|Trade names||Myalept, Myalepta, others|
|Other names||N-Methionylleptin; r-metHuLeptin, Mettreleptin (genetical recombination) (JAN JP)|
|Drug class||Leptin analog|
|Side effects||Low blood sugar, weight loss|
|Chemical and physical data|
|Molar mass||13746.46 g·mol−1|
Common side effects include low blood sugar and weight loss. Other side effects may include headache, abdominal pain, tiredness, and fever. Severe side effects may include anaphylaxis and lymphoma. It is a recombination form of leptin.
Metreleptin was approved for medical use in the United States in 2014 and Europe in 2018. In the United States it costs about 166,000 USD for a month of 11.3 mg as of 2021. This amount in the United Kingdom costs the NHS about £70,000.
In the European Union, metreleptin is indicated in addition to diet to treat lipodystrophy, where people have a loss of fatty tissue under the skin and a build-up of fat elsewhere in the body such as in the liver and muscles. It is used in adults and children above the age of two years with generalised lipodystrophy (Berardinelli-Seip syndrome and Lawrence syndrome); and in adults and children above the age of twelve years with partial lipodystrophy (including Barraquer-Simons syndrome), when standard treatments have failed.
In the United States, it is indicated as an adjunct to diet as replacement therapy to treat the complications of leptin deficiency in people with congenital or acquired generalized lipodystrophy.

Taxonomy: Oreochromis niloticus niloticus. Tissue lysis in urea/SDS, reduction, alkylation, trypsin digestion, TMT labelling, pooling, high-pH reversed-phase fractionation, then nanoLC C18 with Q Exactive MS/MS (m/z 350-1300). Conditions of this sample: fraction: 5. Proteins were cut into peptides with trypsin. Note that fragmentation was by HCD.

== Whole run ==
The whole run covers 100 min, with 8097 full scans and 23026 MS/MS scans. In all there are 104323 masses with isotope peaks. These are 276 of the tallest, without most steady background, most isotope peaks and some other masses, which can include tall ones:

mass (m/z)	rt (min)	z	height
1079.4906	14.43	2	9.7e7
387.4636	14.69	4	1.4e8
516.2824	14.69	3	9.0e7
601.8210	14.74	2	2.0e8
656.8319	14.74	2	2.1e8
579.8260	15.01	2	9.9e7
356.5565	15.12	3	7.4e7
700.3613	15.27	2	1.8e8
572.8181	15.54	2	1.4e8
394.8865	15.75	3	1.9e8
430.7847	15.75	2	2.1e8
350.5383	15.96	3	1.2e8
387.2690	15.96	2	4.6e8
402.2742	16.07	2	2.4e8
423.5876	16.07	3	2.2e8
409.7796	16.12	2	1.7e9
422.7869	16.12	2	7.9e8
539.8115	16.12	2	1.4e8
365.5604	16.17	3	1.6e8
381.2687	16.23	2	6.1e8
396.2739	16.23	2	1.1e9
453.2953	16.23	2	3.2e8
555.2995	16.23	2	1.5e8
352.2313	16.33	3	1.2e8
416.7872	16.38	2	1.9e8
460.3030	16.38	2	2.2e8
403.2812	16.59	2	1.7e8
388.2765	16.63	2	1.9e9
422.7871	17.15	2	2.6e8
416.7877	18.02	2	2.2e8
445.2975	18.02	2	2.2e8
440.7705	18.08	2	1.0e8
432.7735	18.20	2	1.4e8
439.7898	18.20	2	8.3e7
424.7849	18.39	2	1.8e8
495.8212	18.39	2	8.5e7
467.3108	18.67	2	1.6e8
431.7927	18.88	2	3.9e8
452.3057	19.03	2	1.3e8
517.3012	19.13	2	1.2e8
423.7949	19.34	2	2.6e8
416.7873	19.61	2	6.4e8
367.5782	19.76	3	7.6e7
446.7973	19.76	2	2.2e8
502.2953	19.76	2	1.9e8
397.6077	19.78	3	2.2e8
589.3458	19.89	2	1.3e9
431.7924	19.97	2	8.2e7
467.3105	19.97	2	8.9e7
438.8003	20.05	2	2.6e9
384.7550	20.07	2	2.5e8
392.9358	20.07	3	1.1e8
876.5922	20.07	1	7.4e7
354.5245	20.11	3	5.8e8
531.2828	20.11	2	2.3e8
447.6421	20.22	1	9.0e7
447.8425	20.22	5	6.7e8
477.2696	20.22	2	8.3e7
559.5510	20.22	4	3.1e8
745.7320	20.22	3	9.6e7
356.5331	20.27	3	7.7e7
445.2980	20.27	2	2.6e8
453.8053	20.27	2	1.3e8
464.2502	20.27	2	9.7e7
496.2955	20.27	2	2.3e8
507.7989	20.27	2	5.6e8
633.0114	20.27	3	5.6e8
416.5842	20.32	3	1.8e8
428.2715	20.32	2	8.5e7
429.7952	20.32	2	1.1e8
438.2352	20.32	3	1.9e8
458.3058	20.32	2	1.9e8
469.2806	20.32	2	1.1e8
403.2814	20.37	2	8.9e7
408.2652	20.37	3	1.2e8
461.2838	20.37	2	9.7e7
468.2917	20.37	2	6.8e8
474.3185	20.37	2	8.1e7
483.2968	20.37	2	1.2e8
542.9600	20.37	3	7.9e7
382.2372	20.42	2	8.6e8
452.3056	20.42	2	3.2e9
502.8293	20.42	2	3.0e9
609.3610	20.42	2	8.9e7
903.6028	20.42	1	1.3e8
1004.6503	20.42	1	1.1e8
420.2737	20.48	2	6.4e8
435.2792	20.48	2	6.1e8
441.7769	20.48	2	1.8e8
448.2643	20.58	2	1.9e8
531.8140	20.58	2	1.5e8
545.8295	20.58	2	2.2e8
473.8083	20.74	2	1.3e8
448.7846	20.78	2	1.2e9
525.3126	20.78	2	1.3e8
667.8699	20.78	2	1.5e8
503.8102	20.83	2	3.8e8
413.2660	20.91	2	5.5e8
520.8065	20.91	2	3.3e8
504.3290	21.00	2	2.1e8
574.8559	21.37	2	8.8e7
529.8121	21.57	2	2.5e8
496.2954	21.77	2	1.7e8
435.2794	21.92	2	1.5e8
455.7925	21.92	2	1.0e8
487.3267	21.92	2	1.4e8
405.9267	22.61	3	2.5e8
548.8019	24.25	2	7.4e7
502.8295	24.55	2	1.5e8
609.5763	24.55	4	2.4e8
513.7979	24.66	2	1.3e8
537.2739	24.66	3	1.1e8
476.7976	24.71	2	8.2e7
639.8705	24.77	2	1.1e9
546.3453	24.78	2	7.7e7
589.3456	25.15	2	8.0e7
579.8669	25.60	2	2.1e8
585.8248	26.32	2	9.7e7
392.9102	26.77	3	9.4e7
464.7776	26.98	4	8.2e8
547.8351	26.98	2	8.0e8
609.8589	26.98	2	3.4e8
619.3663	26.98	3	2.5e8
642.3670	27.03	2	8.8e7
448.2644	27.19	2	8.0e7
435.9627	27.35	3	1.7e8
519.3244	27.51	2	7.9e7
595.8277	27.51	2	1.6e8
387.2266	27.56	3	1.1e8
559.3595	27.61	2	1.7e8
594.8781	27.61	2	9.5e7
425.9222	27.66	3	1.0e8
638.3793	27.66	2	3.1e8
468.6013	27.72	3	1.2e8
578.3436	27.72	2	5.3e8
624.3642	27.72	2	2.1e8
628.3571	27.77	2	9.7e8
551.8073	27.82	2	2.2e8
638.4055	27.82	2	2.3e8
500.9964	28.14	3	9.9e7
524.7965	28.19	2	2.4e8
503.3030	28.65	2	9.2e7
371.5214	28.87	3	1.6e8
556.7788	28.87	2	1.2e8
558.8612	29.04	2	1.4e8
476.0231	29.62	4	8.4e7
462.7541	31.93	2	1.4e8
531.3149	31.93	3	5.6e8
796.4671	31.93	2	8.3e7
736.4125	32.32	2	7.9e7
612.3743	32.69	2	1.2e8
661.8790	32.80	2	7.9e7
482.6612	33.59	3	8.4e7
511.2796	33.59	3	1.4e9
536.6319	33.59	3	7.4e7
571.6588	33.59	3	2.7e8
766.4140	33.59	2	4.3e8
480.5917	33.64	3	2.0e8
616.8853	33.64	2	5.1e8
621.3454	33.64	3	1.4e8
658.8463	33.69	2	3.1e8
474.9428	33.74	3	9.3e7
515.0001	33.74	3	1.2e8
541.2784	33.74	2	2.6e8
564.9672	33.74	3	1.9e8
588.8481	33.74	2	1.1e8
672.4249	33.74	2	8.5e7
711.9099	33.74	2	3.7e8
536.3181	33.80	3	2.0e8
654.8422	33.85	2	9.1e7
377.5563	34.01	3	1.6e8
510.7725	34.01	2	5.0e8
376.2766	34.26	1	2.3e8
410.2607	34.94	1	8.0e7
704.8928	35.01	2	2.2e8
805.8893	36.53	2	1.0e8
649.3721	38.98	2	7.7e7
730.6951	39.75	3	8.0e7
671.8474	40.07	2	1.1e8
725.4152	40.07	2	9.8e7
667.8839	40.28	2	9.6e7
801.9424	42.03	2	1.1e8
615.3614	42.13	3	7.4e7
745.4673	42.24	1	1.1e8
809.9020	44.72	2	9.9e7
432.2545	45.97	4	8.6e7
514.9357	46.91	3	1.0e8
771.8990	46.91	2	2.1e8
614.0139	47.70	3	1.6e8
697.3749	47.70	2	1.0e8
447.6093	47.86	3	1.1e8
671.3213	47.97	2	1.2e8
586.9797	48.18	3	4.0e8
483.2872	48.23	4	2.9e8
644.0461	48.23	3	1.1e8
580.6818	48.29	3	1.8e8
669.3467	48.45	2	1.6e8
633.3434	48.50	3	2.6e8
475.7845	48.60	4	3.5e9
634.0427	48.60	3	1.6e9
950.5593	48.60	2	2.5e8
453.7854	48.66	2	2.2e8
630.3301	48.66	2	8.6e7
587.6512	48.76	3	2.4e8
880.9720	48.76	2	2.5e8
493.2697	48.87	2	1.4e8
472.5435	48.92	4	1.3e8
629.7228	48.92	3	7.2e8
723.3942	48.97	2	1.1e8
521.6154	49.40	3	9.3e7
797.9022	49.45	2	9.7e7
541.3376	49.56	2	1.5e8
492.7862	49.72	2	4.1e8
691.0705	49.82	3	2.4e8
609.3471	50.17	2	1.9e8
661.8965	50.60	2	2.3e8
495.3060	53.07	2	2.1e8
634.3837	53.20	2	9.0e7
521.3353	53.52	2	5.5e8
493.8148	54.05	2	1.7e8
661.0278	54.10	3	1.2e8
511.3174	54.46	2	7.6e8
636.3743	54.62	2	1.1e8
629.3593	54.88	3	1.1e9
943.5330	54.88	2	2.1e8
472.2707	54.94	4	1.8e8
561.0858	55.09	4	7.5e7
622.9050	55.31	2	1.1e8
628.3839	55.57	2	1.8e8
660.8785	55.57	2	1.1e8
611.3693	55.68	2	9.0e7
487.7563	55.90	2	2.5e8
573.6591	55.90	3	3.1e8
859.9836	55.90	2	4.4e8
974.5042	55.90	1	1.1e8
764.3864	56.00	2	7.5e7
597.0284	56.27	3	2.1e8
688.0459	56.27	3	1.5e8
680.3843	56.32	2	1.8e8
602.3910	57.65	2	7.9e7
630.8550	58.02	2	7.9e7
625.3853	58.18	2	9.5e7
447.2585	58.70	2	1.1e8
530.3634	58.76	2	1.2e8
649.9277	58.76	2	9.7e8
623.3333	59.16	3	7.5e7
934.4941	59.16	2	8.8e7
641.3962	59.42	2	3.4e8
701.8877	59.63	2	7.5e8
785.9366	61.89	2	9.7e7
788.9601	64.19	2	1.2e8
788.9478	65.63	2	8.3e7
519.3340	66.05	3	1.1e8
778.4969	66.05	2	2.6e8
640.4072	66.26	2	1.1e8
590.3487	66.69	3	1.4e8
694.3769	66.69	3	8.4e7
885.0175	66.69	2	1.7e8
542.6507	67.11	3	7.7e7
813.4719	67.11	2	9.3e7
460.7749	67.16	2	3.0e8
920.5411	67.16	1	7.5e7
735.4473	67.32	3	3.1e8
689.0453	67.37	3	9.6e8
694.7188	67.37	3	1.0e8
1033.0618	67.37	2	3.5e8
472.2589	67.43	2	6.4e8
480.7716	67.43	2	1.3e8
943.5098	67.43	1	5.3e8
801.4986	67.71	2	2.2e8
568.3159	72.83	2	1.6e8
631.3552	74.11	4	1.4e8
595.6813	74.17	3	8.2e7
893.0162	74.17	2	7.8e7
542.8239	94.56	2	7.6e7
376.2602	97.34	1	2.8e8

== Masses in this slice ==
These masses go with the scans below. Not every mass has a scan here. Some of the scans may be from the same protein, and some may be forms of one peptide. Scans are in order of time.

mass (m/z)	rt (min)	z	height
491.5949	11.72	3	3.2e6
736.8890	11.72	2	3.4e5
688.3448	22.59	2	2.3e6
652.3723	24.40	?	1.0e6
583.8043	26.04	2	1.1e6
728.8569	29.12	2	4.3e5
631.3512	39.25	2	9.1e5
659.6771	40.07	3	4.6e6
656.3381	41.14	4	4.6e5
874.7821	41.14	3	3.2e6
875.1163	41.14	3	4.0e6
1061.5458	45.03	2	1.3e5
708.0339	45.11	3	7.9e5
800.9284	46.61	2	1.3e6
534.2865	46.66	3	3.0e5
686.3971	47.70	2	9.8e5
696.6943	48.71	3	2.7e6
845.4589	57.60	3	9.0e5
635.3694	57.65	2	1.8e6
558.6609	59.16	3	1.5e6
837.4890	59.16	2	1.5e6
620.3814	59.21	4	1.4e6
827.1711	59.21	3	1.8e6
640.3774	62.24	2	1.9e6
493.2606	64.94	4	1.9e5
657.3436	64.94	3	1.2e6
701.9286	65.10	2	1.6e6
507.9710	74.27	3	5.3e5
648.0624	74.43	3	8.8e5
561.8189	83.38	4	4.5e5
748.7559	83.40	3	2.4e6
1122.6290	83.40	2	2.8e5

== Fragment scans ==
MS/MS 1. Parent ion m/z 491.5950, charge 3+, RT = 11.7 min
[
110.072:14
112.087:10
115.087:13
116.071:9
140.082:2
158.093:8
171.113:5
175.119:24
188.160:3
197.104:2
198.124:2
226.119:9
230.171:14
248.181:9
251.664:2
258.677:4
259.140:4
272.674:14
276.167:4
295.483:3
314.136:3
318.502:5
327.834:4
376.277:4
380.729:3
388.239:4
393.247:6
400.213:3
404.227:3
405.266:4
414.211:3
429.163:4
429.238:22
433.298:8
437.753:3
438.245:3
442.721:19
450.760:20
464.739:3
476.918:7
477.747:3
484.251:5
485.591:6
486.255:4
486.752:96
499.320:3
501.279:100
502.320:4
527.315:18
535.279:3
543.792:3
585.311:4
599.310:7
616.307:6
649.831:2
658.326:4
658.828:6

It is given at an initial dose of 2.5 mg in males over 40 kg and 5 mg in females over 40 kg.
It has been approved in Japan.
Metreleptin is currently[when?] being investigated for the treatment of diabetes and/or hypertriglyceridemia, in patients with rare forms of lipodystrophy, syndromes characterized by abnormalities in adipose tissue distribution, and severe metabolic abnormalities. The FDA approved Metreleptin injection for treating complications of leptin deficiency in February 2014.[medical citation needed]
In a three-year study of metreleptin in patients with lipodystrophy organized by the National Institute of Diabetes and Digestive and Kidney Diseases at the National Institutes of Health, metreleptin treatment was associated with a significant decrease in blood glucose (A1c decreased from 9.4% at baseline to 7.0% at study end) and triglyceride concentration (from 500 mg/dl at baseline to 200 mg/dl at study end). Metreleptin is effective in most patients with generalized lipodystrophy where circulating leptin levels are extremely low. Analogous to insulin replacement for patients with type 1 Diabetes, metreleptin restores the function of a deficient hormone. However, in patients with partial lipodystrophy where there is only a relative leptin deficiency, the response to metreleptin is not universal. This may or may not be due to anti-leptin antibodies.
NHS England will commission metreleptin treatment for patients (all ages) with congenital leptin deficiency from April 1, 2019.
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